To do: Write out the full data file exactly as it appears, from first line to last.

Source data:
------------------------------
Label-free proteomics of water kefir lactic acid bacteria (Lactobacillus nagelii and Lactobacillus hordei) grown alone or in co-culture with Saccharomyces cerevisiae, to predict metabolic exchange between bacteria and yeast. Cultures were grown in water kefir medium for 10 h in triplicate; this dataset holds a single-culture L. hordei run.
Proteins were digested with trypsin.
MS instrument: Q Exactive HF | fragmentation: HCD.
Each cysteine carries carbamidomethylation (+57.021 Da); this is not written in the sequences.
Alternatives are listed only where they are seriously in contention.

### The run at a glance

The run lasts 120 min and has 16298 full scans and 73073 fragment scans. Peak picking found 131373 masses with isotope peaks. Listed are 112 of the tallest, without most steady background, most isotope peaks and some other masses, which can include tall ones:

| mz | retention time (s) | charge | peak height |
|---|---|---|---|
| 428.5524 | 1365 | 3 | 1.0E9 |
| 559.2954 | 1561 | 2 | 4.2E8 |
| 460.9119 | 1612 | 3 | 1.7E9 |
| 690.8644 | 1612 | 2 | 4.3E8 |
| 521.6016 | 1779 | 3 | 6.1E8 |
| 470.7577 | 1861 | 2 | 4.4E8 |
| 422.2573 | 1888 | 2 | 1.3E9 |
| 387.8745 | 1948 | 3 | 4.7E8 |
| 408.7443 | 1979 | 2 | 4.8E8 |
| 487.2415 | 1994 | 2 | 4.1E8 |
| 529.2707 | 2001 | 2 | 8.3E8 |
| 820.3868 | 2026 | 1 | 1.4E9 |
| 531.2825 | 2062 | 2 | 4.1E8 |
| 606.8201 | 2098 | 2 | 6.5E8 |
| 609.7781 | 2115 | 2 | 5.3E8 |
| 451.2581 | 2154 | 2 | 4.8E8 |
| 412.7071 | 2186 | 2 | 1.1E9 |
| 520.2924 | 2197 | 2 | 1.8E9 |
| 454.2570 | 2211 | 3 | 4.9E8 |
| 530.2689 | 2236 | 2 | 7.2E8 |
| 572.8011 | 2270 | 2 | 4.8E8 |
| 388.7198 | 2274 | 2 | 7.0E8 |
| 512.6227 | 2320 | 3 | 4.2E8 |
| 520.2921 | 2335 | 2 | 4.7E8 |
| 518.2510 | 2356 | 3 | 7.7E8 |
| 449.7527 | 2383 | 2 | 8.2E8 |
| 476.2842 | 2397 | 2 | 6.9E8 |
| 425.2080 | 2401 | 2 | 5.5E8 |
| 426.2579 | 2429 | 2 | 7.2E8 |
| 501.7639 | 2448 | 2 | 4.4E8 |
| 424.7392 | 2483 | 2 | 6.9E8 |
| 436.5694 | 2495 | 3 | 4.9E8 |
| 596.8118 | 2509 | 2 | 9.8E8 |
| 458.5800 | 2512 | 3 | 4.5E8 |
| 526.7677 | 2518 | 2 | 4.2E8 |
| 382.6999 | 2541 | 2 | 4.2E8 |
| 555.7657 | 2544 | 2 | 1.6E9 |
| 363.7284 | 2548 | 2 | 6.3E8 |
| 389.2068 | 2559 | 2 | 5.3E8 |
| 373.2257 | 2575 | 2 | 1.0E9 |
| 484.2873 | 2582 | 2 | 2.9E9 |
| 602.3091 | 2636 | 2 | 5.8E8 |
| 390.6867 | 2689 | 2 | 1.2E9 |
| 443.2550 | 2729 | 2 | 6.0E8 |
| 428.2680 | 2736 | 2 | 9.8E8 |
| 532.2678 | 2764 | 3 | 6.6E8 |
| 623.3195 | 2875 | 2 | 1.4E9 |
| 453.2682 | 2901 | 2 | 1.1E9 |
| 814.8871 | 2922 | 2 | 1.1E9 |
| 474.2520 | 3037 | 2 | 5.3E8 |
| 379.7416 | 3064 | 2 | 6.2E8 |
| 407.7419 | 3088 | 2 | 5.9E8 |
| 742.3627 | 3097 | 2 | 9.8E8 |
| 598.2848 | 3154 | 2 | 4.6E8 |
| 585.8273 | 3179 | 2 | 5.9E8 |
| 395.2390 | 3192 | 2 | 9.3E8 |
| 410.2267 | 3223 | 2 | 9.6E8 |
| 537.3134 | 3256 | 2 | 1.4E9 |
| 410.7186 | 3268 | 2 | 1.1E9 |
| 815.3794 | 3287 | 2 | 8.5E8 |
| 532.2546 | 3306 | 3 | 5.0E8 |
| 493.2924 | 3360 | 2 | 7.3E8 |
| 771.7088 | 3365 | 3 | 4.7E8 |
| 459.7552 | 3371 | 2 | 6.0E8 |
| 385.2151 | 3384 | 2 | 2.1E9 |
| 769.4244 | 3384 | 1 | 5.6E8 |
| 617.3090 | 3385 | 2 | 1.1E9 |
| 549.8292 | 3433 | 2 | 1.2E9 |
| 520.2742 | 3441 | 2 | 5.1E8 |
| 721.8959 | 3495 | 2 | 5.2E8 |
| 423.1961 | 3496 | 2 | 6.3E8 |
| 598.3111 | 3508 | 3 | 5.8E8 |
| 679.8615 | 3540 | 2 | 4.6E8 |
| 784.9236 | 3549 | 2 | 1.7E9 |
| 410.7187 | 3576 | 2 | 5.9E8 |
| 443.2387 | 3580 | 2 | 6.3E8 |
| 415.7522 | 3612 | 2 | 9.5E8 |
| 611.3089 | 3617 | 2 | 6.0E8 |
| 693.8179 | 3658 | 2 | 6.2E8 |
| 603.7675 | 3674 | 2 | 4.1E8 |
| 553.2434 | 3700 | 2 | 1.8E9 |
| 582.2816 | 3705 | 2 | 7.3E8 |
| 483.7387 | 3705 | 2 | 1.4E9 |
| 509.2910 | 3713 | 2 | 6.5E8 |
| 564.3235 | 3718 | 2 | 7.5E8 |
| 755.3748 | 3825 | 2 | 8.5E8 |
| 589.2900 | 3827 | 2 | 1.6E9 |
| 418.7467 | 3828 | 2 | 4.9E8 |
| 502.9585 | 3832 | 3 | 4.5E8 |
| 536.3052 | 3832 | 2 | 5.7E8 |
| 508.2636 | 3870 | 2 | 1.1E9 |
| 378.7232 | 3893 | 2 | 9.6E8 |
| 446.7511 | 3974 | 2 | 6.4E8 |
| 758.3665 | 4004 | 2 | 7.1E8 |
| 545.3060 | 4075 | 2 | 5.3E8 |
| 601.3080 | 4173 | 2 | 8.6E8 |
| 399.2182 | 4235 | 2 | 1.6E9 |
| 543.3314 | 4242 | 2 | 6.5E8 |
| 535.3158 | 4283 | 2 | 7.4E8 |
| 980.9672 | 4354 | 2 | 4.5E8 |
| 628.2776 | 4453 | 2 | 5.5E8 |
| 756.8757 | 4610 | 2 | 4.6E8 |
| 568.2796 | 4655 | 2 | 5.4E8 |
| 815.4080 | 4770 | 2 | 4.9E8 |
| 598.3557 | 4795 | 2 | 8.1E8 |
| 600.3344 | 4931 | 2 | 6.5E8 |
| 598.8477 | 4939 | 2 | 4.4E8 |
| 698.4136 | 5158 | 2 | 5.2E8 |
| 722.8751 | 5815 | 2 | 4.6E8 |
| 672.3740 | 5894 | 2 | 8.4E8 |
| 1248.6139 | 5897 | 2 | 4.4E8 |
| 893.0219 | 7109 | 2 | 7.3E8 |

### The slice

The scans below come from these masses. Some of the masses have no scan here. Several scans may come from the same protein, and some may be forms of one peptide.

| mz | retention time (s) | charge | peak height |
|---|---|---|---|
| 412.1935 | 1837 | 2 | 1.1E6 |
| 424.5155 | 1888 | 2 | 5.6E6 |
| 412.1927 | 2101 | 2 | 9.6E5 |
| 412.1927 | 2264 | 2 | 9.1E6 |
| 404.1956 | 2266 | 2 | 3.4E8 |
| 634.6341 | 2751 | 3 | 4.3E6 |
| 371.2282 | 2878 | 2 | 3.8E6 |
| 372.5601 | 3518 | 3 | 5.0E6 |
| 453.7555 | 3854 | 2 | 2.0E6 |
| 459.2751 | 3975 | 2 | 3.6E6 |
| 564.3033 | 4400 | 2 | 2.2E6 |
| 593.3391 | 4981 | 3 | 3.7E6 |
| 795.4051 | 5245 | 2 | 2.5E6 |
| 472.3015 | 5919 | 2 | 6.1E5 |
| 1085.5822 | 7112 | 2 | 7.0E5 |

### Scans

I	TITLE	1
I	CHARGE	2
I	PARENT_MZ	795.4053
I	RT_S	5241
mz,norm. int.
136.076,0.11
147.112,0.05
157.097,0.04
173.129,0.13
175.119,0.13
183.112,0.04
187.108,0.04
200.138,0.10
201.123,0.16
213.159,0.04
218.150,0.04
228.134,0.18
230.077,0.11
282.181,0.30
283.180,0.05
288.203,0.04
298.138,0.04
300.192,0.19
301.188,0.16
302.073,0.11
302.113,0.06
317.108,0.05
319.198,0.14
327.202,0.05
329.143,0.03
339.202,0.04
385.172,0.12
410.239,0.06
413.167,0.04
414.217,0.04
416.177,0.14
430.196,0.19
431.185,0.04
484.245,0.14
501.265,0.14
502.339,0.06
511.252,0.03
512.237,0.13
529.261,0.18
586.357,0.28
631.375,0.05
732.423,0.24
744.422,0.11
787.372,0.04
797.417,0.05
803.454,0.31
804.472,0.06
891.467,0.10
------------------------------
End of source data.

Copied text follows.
Label-free proteomics of water kefir lactic acid bacteria (Lactobacillus nagelii and Lactobacillus hordei) grown alone or in co-culture with Saccharomyces cerevisiae, to predict metabolic exchange between bacteria and yeast. Cultures were grown in water kefir medium for 10 h in triplicate; this dataset holds a single-culture L. hordei run.
Proteins were digested with trypsin.
MS instrument: Q Exactive HF | fragmentation: HCD.
Each cysteine carries carbamidomethylation (+57.021 Da); this is not written in the sequences.
Alternatives are listed only where they are seriously in contention.

### The run at a glance

The run lasts 120 min and has 16298 full scans and 73073 fragment scans. Peak picking found 131373 masses with isotope peaks. Listed are 112 of the tallest, without most steady background, most isotope peaks and some other masses, which can include tall ones:

| mz | retention time (s) | charge | peak height |
|---|---|---|---|
| 428.5524 | 1365 | 3 | 1.0E9 |
| 559.2954 | 1561 | 2 | 4.2E8 |
| 460.9119 | 1612 | 3 | 1.7E9 |
| 690.8644 | 1612 | 2 | 4.3E8 |
| 521.6016 | 1779 | 3 | 6.1E8 |
| 470.7577 | 1861 | 2 | 4.4E8 |
| 422.2573 | 1888 | 2 | 1.3E9 |
| 387.8745 | 1948 | 3 | 4.7E8 |
| 408.7443 | 1979 | 2 | 4.8E8 |
| 487.2415 | 1994 | 2 | 4.1E8 |
| 529.2707 | 2001 | 2 | 8.3E8 |
| 820.3868 | 2026 | 1 | 1.4E9 |
| 531.2825 | 2062 | 2 | 4.1E8 |
| 606.8201 | 2098 | 2 | 6.5E8 |
| 609.7781 | 2115 | 2 | 5.3E8 |
| 451.2581 | 2154 | 2 | 4.8E8 |
| 412.7071 | 2186 | 2 | 1.1E9 |
| 520.2924 | 2197 | 2 | 1.8E9 |
| 454.2570 | 2211 | 3 | 4.9E8 |
| 530.2689 | 2236 | 2 | 7.2E8 |
| 572.8011 | 2270 | 2 | 4.8E8 |
| 388.7198 | 2274 | 2 | 7.0E8 |
| 512.6227 | 2320 | 3 | 4.2E8 |
| 520.2921 | 2335 | 2 | 4.7E8 |
| 518.2510 | 2356 | 3 | 7.7E8 |
| 449.7527 | 2383 | 2 | 8.2E8 |
| 476.2842 | 2397 | 2 | 6.9E8 |
| 425.2080 | 2401 | 2 | 5.5E8 |
| 426.2579 | 2429 | 2 | 7.2E8 |
| 501.7639 | 2448 | 2 | 4.4E8 |
| 424.7392 | 2483 | 2 | 6.9E8 |
| 436.5694 | 2495 | 3 | 4.9E8 |
| 596.8118 | 2509 | 2 | 9.8E8 |
| 458.5800 | 2512 | 3 | 4.5E8 |
| 526.7677 | 2518 | 2 | 4.2E8 |
| 382.6999 | 2541 | 2 | 4.2E8 |
| 555.7657 | 2544 | 2 | 1.6E9 |
| 363.7284 | 2548 | 2 | 6.3E8 |
| 389.2068 | 2559 | 2 | 5.3E8 |
| 373.2257 | 2575 | 2 | 1.0E9 |
| 484.2873 | 2582 | 2 | 2.9E9 |
| 602.3091 | 2636 | 2 | 5.8E8 |
| 390.6867 | 2689 | 2 | 1.2E9 |
| 443.2550 | 2729 | 2 | 6.0E8 |
| 428.2680 | 2736 | 2 | 9.8E8 |
| 532.2678 | 2764 | 3 | 6.6E8 |
| 623.3195 | 2875 | 2 | 1.4E9 |
| 453.2682 | 2901 | 2 | 1.1E9 |
| 814.8871 | 2922 | 2 | 1.1E9 |
| 474.2520 | 3037 | 2 | 5.3E8 |
| 379.7416 | 3064 | 2 | 6.2E8 |
| 407.7419 | 3088 | 2 | 5.9E8 |
| 742.3627 | 3097 | 2 | 9.8E8 |
| 598.2848 | 3154 | 2 | 4.6E8 |
| 585.8273 | 3179 | 2 | 5.9E8 |
| 395.2390 | 3192 | 2 | 9.3E8 |
| 410.2267 | 3223 | 2 | 9.6E8 |
| 537.3134 | 3256 | 2 | 1.4E9 |
| 410.7186 | 3268 | 2 | 1.1E9 |
| 815.3794 | 3287 | 2 | 8.5E8 |
| 532.2546 | 3306 | 3 | 5.0E8 |
| 493.2924 | 3360 | 2 | 7.3E8 |
| 771.7088 | 3365 | 3 | 4.7E8 |
| 459.7552 | 3371 | 2 | 6.0E8 |
| 385.2151 | 3384 | 2 | 2.1E9 |
| 769.4244 | 3384 | 1 | 5.6E8 |
| 617.3090 | 3385 | 2 | 1.1E9 |
| 549.8292 | 3433 | 2 | 1.2E9 |
| 520.2742 | 3441 | 2 | 5.1E8 |
| 721.8959 | 3495 | 2 | 5.2E8 |
| 423.1961 | 3496 | 2 | 6.3E8 |
| 598.3111 | 3508 | 3 | 5.8E8 |
| 679.8615 | 3540 | 2 | 4.6E8 |
| 784.9236 | 3549 | 2 | 1.7E9 |
| 410.7187 | 3576 | 2 | 5.9E8 |
| 443.2387 | 3580 | 2 | 6.3E8 |
| 415.7522 | 3612 | 2 | 9.5E8 |
| 611.3089 | 3617 | 2 | 6.0E8 |
| 693.8179 | 3658 | 2 | 6.2E8 |
| 603.7675 | 3674 | 2 | 4.1E8 |
| 553.2434 | 3700 | 2 | 1.8E9 |
| 582.2816 | 3705 | 2 | 7.3E8 |
| 483.7387 | 3705 | 2 | 1.4E9 |
| 509.2910 | 3713 | 2 | 6.5E8 |
| 564.3235 | 3718 | 2 | 7.5E8 |
| 755.3748 | 3825 | 2 | 8.5E8 |
| 589.2900 | 3827 | 2 | 1.6E9 |
| 418.7467 | 3828 | 2 | 4.9E8 |
| 502.9585 | 3832 | 3 | 4.5E8 |
| 536.3052 | 3832 | 2 | 5.7E8 |
| 508.2636 | 3870 | 2 | 1.1E9 |
| 378.7232 | 3893 | 2 | 9.6E8 |
| 446.7511 | 3974 | 2 | 6.4E8 |
| 758.3665 | 4004 | 2 | 7.1E8 |
| 545.3060 | 4075 | 2 | 5.3E8 |
| 601.3080 | 4173 | 2 | 8.6E8 |
| 399.2182 | 4235 | 2 | 1.6E9 |
| 543.3314 | 4242 | 2 | 6.5E8 |
| 535.3158 | 4283 | 2 | 7.4E8 |
| 980.9672 | 4354 | 2 | 4.5E8 |
| 628.2776 | 4453 | 2 | 5.5E8 |
| 756.8757 | 4610 | 2 | 4.6E8 |
| 568.2796 | 4655 | 2 | 5.4E8 |
| 815.4080 | 4770 | 2 | 4.9E8 |
| 598.3557 | 4795 | 2 | 8.1E8 |
| 600.3344 | 4931 | 2 | 6.5E8 |
| 598.8477 | 4939 | 2 | 4.4E8 |
| 698.4136 | 5158 | 2 | 5.2E8 |
| 722.8751 | 5815 | 2 | 4.6E8 |
| 672.3740 | 5894 | 2 | 8.4E8 |
| 1248.6139 | 5897 | 2 | 4.4E8 |
| 893.0219 | 7109 | 2 | 7.3E8 |

### The slice

The scans below come from these masses. Some of the masses have no scan here. Several scans may come from the same protein, and some may be forms of one peptide.

| mz | retention time (s) | charge | peak height |
|---|---|---|---|
| 412.1935 | 1837 | 2 | 1.1E6 |
| 424.5155 | 1888 | 2 | 5.6E6 |
| 412.1927 | 2101 | 2 | 9.6E5 |
| 412.1927 | 2264 | 2 | 9.1E6 |
| 404.1956 | 2266 | 2 | 3.4E8 |
| 634.6341 | 2751 | 3 | 4.3E6 |
| 371.2282 | 2878 | 2 | 3.8E6 |
| 372.5601 | 3518 | 3 | 5.0E6 |
| 453.7555 | 3854 | 2 | 2.0E6 |
| 459.2751 | 3975 | 2 | 3.6E6 |
| 564.3033 | 4400 | 2 | 2.2E6 |
| 593.3391 | 4981 | 3 | 3.7E6 |
| 795.4051 | 5245 | 2 | 2.5E6 |
| 472.3015 | 5919 | 2 | 6.1E5 |
| 1085.5822 | 7112 | 2 | 7.0E5 |

### Scans

I	TITLE	1
I	CHARGE	2
I	PARENT_MZ	795.4053
I	RT_S	5241
mz,norm. int.
136.076,0.11
147.112,0.05
157.097,0.04
173.129,0.13
175.119,0.13
183.112,0.04
187.108,0.04
200.138,0.10
201.123,0.16
213.159,0.04
218.150,0.04
228.134,0.18
230.077,0.11
282.181,0.30
283.180,0.05
288.203,0.04
298.138,0.04
300.192,0.19
301.188,0.16
302.073,0.11
302.113,0.06
317.108,0.05
319.198,0.14
327.202,0.05
329.143,0.03
339.202,0.04
385.172,0.12
410.239,0.06
413.167,0.04
414.217,0.04
416.177,0.14
430.196,0.19
431.185,0.04
484.245,0.14
501.265,0.14
502.339,0.06
511.252,0.03
512.237,0.13
529.261,0.18
586.357,0.28
631.375,0.05
732.423,0.24
744.422,0.11
787.372,0.04
797.417,0.05
803.454,0.31
804.472,0.06
891.467,0.10